I’m pretty far behind when it comes to Internet trends. It took me a while to become active on Facebook, and that’s where my social media interaction stopped. And believe it or not, I’m still rocking the old-school flip phone.
It’s not that I’m bad with technology, or that I’m ideologically opposed to the new age of communication. I just didn’t think it was a big deal. I didn’t think I needed to be connected any more than I was.
The shock came first when I was told that I needed to create a Twitter for my job at the campus writing center (@sjuwrites). I made one, followed them, and let the account sit there. Then it kept coming up in class – in every class. Everyone had a Twitter. A guest speaker told us we all needed professional Twitters. I attended an event on campus about #jesuischarlie. My teachers even had Twitters, and they told the class which news sources to follow.
If my teachers are more hip than I am, what’s going on? It was an uncomfortable revelation. Especially as someone who is interested in journalism, I realized that I was truly living in an outdated world. I was naively pretending that I did not need to become part of the crowd. The more I thought about it, the more I recognized how far behind I had fallen.
So here begins my experiment. Every other week, I’m going to try something new, either on Twitter or on other social media, and I’m going to blog about it.
This week: using Twitter for news. I followed a few of my friends, but then just followed every single (campus, local, national) news source I could think of. I decided not to visit their websites anymore, as part of the experiment, and instead rely on Twitter to tell me what’s going on in the world.
My first problem dealt with information. There’s no lack of it online – in fact, there’s a little bit too much. And on Twitter, the problem is complete consolidated. How am I supposed to sort through an endless stream of news articles? It’s intimidating and off-putting. Am I expected to just randomly chance upon something crazy? Am I supposed to rely on an extraordinary event being “re-tweeted,” thus showing up endlessly all over my stream? As a journalist, that’s simply not acceptable. Somebody help me out! Tell me in the comments how you (if you do) manage to find what’s important out of everything that pops up at you.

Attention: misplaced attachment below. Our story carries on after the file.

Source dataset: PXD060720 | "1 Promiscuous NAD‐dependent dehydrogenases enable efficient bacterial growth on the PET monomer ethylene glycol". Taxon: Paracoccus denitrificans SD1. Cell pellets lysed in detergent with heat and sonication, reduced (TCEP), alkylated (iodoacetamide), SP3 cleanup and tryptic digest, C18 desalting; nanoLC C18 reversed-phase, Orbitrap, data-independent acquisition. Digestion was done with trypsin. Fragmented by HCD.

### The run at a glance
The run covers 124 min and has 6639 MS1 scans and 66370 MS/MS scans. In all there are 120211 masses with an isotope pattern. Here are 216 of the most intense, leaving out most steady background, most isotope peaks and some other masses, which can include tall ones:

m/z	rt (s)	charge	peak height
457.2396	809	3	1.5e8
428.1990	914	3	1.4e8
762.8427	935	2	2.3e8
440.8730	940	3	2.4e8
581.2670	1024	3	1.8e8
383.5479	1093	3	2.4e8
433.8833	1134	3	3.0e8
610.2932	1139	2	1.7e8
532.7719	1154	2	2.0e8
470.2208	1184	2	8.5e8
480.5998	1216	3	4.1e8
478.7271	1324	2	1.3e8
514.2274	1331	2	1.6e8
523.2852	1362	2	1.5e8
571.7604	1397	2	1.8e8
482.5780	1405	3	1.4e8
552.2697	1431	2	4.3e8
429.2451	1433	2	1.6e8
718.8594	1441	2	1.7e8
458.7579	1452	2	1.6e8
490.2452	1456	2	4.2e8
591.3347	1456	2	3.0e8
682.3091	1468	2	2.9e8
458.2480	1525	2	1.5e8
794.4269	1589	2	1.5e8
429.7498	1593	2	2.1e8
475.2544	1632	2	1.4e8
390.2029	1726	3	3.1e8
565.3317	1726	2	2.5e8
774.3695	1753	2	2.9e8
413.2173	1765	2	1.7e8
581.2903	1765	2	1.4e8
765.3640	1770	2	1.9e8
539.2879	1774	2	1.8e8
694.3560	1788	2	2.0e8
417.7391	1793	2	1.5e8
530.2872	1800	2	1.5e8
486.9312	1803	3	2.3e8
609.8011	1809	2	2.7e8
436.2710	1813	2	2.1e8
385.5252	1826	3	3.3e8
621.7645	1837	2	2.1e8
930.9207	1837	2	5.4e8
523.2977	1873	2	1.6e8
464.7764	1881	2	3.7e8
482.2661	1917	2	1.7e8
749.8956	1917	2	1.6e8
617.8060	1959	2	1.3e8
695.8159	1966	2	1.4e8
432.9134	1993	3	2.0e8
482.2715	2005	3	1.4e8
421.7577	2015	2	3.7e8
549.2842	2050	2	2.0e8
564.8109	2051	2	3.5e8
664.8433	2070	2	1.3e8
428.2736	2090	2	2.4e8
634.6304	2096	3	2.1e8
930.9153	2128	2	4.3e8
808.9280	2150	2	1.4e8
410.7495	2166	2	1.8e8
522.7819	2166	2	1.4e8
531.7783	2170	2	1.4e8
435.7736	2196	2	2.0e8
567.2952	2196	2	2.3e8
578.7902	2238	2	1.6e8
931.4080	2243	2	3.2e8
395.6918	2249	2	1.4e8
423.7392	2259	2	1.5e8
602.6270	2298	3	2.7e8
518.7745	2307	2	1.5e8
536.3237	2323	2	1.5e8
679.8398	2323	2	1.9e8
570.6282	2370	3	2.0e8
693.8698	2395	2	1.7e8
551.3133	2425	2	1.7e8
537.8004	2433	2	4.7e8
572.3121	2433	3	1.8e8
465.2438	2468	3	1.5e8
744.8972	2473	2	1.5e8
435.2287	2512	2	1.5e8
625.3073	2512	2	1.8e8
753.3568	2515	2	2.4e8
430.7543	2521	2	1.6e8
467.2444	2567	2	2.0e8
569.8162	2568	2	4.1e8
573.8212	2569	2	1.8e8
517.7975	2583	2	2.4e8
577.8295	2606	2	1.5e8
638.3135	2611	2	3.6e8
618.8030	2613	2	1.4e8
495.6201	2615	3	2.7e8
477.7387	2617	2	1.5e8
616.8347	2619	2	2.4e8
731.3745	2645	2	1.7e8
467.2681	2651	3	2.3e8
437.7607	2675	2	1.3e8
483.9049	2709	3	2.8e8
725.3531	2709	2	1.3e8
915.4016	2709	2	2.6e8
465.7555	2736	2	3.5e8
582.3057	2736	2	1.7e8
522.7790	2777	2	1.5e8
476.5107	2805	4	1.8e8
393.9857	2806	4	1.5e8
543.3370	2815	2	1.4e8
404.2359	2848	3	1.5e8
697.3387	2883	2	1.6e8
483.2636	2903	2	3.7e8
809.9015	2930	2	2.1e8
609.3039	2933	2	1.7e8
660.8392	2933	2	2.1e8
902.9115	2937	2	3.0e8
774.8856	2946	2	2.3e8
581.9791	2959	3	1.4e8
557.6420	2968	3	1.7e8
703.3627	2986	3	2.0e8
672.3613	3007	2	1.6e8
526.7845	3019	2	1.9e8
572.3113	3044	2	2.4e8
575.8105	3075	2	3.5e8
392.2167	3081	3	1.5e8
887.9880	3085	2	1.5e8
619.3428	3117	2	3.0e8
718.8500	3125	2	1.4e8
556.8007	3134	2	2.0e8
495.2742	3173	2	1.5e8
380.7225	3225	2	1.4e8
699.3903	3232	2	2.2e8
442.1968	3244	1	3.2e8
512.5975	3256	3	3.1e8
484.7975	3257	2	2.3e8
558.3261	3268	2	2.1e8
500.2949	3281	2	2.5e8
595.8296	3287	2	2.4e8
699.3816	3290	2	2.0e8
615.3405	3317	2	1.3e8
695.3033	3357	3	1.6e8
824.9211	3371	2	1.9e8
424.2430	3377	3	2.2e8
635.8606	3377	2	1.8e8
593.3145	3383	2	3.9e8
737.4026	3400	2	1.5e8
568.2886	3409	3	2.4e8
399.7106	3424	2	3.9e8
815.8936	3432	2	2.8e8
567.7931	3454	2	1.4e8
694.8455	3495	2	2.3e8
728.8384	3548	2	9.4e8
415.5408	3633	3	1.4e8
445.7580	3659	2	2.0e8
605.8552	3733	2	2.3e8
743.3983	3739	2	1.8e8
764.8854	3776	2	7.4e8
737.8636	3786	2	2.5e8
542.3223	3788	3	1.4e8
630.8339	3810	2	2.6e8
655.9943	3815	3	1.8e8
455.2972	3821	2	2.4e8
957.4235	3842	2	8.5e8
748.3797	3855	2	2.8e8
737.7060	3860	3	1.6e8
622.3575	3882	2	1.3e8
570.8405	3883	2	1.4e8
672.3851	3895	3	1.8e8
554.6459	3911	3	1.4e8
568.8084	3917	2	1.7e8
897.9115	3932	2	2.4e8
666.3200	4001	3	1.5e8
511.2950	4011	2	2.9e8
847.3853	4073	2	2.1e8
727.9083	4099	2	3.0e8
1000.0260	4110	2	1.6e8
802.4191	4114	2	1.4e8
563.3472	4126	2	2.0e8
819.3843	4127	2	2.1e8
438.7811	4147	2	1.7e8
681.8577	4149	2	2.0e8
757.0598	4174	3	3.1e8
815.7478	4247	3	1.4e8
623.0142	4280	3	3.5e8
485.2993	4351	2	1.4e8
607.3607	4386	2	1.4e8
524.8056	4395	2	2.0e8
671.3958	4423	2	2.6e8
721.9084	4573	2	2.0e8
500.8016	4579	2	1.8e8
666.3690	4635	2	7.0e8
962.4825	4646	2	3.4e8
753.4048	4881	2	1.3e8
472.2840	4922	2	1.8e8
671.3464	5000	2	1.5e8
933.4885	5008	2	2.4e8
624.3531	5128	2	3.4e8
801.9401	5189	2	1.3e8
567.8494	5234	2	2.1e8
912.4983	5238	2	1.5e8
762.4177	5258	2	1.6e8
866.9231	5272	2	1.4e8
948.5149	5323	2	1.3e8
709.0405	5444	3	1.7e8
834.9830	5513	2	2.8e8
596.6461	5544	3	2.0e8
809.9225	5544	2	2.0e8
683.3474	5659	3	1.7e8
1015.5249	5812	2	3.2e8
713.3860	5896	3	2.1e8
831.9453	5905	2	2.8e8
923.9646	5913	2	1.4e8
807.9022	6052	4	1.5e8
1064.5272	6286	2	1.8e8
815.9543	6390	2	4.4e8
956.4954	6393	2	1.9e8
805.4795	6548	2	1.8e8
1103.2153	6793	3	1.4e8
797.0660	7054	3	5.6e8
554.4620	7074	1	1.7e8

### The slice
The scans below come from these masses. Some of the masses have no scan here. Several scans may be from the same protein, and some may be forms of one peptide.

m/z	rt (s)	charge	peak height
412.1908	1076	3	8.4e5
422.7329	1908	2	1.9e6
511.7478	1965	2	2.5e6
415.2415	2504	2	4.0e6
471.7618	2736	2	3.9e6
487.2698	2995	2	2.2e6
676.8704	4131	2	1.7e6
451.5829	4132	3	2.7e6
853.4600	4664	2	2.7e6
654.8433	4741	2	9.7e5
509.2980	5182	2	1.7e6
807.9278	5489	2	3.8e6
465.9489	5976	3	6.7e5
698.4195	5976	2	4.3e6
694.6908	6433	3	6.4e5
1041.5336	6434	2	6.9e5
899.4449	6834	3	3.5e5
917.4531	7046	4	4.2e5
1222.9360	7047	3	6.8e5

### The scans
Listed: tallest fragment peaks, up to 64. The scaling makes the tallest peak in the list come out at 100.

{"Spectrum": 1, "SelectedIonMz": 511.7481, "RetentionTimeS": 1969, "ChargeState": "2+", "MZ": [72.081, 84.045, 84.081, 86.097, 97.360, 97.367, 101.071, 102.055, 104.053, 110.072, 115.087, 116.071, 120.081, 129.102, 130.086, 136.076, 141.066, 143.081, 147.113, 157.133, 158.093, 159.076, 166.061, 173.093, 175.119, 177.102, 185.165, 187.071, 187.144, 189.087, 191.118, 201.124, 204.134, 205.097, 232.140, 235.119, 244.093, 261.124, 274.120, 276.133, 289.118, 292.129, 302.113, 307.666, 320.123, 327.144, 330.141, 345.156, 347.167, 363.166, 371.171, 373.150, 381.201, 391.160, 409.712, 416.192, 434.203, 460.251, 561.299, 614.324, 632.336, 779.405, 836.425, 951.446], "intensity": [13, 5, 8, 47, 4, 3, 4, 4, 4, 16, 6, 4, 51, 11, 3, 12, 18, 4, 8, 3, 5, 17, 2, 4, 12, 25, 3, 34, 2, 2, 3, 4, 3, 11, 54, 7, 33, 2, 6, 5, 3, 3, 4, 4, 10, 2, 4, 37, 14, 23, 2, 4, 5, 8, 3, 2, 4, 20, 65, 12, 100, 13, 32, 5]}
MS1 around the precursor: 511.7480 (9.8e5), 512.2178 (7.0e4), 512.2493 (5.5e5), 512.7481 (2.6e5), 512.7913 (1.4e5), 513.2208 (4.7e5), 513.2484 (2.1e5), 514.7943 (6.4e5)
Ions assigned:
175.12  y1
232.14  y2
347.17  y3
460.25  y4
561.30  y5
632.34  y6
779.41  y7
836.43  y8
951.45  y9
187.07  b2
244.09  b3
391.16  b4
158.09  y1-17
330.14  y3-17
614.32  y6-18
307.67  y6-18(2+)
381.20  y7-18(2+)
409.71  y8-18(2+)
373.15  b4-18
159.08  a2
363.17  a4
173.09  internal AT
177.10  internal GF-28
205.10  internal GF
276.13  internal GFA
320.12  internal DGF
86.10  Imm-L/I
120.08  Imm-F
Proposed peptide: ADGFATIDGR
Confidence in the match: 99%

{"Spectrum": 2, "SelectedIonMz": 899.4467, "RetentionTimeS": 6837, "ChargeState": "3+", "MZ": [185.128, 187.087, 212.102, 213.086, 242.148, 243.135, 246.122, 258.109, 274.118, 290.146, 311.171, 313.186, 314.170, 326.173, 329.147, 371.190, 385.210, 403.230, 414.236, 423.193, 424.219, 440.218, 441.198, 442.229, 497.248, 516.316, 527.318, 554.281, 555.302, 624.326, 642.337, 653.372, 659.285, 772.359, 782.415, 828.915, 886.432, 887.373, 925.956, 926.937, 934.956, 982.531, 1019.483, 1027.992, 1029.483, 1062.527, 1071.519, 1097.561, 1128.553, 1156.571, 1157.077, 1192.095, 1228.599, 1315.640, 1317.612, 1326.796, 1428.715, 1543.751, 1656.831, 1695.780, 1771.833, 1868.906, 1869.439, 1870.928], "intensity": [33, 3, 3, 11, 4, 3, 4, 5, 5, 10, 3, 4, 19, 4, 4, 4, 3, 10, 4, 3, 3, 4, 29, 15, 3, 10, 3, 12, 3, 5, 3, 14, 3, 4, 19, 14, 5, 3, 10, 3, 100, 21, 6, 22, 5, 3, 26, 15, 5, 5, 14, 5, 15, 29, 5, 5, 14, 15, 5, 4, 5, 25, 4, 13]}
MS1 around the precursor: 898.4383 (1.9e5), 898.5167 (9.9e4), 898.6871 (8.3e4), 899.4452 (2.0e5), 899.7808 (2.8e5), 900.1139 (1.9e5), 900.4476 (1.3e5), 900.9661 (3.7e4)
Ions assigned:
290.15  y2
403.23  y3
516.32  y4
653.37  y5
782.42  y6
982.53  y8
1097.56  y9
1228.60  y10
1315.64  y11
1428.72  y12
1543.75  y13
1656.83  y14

Here’s what I tried: I call it the homework strategy. It’s basically my strategy for everything fun: do homework for 20 minutes, then do something else for 5 or 10. With Twitter, I just kept the window open as I sat in front of the computer reading James Joyce. Still, it was overwhelming. I’d look up after 20 minutes of reading to sometimes 20 or more new tweets to sort through.
On the other hand, I do think this is better than checking specific news outlets every day. It’s just as exhausting to try to read through CNN’s front page, then switching over to The NY Times, or the Washington Post, BBC. At least on Twitter, everything is in one place, accessible and directly comparable.
What I’m considering doing is, instead of following “CNN,” JUST following “CNN Breaking News.” I don’t need articles about how to find love for Valentine’s Day, or an update on what’s going on in this season’s “The Bachelor.” I just want to know the major news that I need to be able to get through the day.
Same thing for all my sources. NYT has a “New York Times World” handle that I think would be more beneficial. They also have “New York Times Live,” with “In-depth Twitter curation of major news stories by New York Times editors.” Hmm. It’s hard to know. Where is the website that tells me what Twitter accounts are the best ones to follow?
Side note: is this experience different for people with smartphones? Is it better to have all of this right at your fingertips? Further side note: If that’s true, then what about people who can’t afford to buy and use a smartphone? What does that say about equal opportunity?
Anyways, I’m enjoying it. It provides a nice homework break, even when I’m horrible confused. I feel like the elderly lady talking about “kids and their tweetys.” Next time I write about Twitter, I hope to be a little less out of the loop. I’ll let you know!
Be on the lookout for the next segment in this series: a discussion of Twitter as a force for social movement…or not? I guess I’ll have to follow some actual people to find out.